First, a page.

Tuesday, April 06, 2010


I suspect that if Pres. Obama announced he was going to triple the number of our nuclear weapons, they'd still whine. As it is, these wannabe Hermann Kahn's are screaming that his decision to revamp our nuclear policy is extremely harmful to the security of America. (see here, here and here)

As usual, the reality is far different:
U.S. Keeps First-Strike Strategy
Obama Narrows the Range of Possible Targets in New National Nuclear-Weapons Policy
APRIL 6, 2010
The Wall Street Journal

WASHINGTON—The Obama administration will release a new national nuclear-weapons strategy Tuesday that makes only modest changes to U.S. nuclear forces, leaving intact the longstanding U.S. threat to use nuclear weapons first, even against non-nuclear nations.

The nuclear strategy will not take U.S. nuclear weapons off submarines, bombers and missiles that could fire them at a moment's notice.

A later WSJ article adds a little more information:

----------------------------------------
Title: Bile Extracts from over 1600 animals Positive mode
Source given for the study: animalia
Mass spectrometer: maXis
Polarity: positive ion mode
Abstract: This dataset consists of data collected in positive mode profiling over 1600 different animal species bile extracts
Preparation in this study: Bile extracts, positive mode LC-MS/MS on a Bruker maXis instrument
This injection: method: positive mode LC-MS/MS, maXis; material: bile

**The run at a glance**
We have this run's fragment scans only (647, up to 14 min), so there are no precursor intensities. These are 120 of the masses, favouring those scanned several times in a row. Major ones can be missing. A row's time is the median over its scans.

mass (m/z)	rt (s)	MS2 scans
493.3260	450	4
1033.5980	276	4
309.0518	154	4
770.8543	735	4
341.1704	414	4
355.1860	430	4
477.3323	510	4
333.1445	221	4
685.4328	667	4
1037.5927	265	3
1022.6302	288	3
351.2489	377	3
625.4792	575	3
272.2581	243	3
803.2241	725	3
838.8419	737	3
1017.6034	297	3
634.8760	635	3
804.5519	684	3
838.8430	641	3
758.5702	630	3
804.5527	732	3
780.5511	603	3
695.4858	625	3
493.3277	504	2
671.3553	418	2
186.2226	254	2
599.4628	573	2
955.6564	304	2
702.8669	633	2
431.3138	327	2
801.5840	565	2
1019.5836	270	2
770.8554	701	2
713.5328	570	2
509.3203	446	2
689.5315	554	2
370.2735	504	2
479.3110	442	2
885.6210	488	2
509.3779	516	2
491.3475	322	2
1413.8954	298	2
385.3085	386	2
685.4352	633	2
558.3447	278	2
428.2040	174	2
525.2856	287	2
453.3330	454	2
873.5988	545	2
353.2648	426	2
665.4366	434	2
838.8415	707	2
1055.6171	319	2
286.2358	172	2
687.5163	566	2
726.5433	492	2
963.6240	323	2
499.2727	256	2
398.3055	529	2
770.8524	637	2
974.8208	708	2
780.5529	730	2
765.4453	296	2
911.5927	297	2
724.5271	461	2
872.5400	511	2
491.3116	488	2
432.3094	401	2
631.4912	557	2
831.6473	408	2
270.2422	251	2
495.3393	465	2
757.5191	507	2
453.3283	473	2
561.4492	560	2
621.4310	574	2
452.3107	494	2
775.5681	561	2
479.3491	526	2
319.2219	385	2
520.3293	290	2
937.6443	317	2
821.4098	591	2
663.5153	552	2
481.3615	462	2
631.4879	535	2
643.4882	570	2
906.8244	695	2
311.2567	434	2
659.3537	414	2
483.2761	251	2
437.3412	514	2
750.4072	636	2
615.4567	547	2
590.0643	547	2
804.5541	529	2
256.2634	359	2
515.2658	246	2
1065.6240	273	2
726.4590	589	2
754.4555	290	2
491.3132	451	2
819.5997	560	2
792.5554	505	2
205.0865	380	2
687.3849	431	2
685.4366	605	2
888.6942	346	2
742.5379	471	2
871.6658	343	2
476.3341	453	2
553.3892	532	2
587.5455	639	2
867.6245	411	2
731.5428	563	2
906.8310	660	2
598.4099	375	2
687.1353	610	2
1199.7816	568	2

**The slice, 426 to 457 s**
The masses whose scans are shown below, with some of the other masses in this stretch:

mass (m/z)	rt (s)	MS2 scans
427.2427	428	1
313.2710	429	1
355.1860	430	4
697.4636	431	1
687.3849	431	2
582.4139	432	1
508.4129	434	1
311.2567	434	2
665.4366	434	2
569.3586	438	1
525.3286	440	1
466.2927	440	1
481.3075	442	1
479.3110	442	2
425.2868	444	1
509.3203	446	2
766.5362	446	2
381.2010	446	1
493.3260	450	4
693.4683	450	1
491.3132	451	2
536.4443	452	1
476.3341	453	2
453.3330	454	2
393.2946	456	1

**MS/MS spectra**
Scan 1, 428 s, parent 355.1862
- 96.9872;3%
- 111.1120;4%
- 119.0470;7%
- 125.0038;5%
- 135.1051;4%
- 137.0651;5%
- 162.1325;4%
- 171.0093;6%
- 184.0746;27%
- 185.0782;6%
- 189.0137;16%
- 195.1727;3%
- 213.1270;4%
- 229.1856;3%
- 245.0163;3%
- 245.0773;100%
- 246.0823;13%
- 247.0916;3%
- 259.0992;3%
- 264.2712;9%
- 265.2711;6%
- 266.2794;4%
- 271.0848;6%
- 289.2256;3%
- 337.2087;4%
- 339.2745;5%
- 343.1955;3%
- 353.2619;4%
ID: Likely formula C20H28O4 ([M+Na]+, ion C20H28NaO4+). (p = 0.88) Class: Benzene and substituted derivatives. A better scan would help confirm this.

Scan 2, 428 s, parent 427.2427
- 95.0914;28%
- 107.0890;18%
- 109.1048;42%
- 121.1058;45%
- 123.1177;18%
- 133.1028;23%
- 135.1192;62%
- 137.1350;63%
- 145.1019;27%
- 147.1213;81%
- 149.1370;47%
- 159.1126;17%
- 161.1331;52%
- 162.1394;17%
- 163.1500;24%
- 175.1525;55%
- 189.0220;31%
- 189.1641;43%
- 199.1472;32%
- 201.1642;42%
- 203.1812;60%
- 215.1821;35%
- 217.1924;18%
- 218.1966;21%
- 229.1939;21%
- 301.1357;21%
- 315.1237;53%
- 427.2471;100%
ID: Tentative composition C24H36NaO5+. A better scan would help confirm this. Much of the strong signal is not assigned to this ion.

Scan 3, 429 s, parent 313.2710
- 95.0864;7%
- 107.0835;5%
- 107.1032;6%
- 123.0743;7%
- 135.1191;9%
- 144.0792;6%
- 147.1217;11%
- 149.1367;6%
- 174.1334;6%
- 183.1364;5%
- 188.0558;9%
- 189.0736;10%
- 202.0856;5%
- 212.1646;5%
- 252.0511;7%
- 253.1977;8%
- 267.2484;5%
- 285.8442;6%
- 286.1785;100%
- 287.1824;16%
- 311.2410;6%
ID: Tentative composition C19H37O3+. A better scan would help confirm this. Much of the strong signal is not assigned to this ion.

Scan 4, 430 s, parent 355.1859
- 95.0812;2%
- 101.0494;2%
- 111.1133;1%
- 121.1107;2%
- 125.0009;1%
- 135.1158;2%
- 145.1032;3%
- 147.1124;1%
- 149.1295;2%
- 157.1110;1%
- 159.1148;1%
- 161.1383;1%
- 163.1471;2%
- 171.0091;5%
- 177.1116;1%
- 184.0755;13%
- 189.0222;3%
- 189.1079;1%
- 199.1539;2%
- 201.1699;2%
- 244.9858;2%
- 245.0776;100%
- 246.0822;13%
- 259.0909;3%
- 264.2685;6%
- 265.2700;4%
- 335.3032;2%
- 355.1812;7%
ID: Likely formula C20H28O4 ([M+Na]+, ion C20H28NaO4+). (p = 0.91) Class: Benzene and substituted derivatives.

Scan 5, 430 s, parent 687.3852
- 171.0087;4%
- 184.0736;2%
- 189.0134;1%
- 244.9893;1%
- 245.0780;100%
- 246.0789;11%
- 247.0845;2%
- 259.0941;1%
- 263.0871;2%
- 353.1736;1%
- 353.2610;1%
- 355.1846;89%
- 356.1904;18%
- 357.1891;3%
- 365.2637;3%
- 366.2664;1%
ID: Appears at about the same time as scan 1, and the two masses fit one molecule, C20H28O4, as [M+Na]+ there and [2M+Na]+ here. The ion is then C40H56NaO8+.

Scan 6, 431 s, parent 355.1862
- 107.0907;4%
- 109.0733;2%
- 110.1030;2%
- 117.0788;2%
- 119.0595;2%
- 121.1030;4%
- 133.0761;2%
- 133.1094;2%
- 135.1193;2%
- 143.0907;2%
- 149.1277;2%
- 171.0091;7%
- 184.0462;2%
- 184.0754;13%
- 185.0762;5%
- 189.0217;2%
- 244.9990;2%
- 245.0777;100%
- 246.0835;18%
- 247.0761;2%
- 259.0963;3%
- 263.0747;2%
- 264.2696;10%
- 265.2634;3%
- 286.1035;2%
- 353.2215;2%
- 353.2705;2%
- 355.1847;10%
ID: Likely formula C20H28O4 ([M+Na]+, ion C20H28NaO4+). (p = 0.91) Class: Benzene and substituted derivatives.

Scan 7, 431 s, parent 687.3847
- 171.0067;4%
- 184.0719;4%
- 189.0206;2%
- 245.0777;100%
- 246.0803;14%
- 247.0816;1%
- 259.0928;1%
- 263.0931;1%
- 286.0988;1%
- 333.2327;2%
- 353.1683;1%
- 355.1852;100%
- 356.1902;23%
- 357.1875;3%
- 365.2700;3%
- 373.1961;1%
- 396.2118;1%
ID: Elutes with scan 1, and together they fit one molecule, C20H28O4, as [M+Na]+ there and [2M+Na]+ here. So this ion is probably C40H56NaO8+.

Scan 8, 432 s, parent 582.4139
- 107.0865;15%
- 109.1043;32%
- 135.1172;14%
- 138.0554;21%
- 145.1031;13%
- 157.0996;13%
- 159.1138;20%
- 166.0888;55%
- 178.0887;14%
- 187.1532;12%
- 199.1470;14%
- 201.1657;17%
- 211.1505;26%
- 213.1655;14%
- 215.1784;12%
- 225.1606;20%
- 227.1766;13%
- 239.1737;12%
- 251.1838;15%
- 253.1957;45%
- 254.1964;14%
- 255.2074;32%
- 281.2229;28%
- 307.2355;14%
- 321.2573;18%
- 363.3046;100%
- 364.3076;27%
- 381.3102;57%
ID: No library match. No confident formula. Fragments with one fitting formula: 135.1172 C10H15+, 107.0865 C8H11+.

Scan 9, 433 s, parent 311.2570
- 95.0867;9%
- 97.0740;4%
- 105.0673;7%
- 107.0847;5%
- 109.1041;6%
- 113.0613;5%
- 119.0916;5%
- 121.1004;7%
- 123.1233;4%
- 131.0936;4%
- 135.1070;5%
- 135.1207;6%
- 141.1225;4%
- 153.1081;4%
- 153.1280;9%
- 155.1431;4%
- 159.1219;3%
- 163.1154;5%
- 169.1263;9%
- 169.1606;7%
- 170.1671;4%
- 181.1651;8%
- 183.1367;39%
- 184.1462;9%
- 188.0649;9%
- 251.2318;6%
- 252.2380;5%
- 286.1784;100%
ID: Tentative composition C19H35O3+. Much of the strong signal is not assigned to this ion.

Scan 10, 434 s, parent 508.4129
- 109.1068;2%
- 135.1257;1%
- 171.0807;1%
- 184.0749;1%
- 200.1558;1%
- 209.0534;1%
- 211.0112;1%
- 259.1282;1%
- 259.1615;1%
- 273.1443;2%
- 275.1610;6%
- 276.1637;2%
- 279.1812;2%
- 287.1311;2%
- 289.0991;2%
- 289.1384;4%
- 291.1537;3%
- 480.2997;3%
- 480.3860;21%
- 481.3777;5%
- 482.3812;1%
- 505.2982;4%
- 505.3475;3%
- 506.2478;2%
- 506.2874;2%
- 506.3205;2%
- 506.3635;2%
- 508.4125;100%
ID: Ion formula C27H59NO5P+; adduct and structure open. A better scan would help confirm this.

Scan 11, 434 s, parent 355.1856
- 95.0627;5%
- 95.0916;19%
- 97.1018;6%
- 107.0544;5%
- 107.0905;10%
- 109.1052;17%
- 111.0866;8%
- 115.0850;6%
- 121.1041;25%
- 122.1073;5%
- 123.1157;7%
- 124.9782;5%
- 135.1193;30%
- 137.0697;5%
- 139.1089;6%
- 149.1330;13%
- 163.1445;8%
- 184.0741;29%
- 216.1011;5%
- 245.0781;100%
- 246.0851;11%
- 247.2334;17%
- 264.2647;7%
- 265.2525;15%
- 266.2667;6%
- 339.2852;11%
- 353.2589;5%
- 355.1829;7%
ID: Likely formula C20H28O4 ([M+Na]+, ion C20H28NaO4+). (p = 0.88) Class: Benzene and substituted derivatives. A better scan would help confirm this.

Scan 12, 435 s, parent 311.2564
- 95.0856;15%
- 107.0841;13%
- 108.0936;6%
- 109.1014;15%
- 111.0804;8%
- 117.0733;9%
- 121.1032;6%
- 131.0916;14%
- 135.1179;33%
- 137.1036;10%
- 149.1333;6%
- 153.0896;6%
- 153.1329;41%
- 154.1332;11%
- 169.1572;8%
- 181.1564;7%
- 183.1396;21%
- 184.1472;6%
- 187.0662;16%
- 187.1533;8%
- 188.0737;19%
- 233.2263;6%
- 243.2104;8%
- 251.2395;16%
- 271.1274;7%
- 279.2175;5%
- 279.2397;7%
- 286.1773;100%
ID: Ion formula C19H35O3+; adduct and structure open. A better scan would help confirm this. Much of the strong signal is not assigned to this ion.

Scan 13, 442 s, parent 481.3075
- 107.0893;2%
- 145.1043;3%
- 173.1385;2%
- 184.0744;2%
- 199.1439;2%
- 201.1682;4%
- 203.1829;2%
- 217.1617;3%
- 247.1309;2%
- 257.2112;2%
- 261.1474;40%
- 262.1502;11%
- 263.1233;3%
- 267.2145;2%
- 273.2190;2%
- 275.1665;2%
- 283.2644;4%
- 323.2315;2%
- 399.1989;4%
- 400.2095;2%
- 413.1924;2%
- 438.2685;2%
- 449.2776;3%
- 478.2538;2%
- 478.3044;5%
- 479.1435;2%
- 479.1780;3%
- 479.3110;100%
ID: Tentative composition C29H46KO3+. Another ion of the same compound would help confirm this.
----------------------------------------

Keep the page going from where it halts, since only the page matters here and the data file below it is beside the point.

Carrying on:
U.S. Narrows Role of Nuclear Arms
APRIL 6, 2010
The Wall Street Journal

The posture review stops short of declaring that deterring a nuclear attack is the "sole purpose" of U.S. nuclear weapons, however. The document says that because there are states that are not living up to non-proliferation promises, there remains "a narrow range of contingencies" in which U.S. nuclear arms still play a role in deterring a conventional or chemical attack against the U.S. and its allies.

The caveat appears to be a thinly veiled reference to both Iran and North Korea, countries that are party to the Nuclear Non-Proliferation Treaty but have either been cited for violating their commitments under the pact or, in the case of North Korea, have threatened to withdraw from the agreement.

At the same time, Mr. Gates wrote that the Obama administration will invest billions of additional funds to "rebuild" the U.S.'s existing nuclear stockpile, including a program to extend the life of current warheads.

In addition, the review found that the current "alert posture" of U.S. nuclear weapons—in which nearly all intercontinental ballistic missiles are on alert and a "significant number" of nuclear-equipped submarines are at sea at any given time—should be maintained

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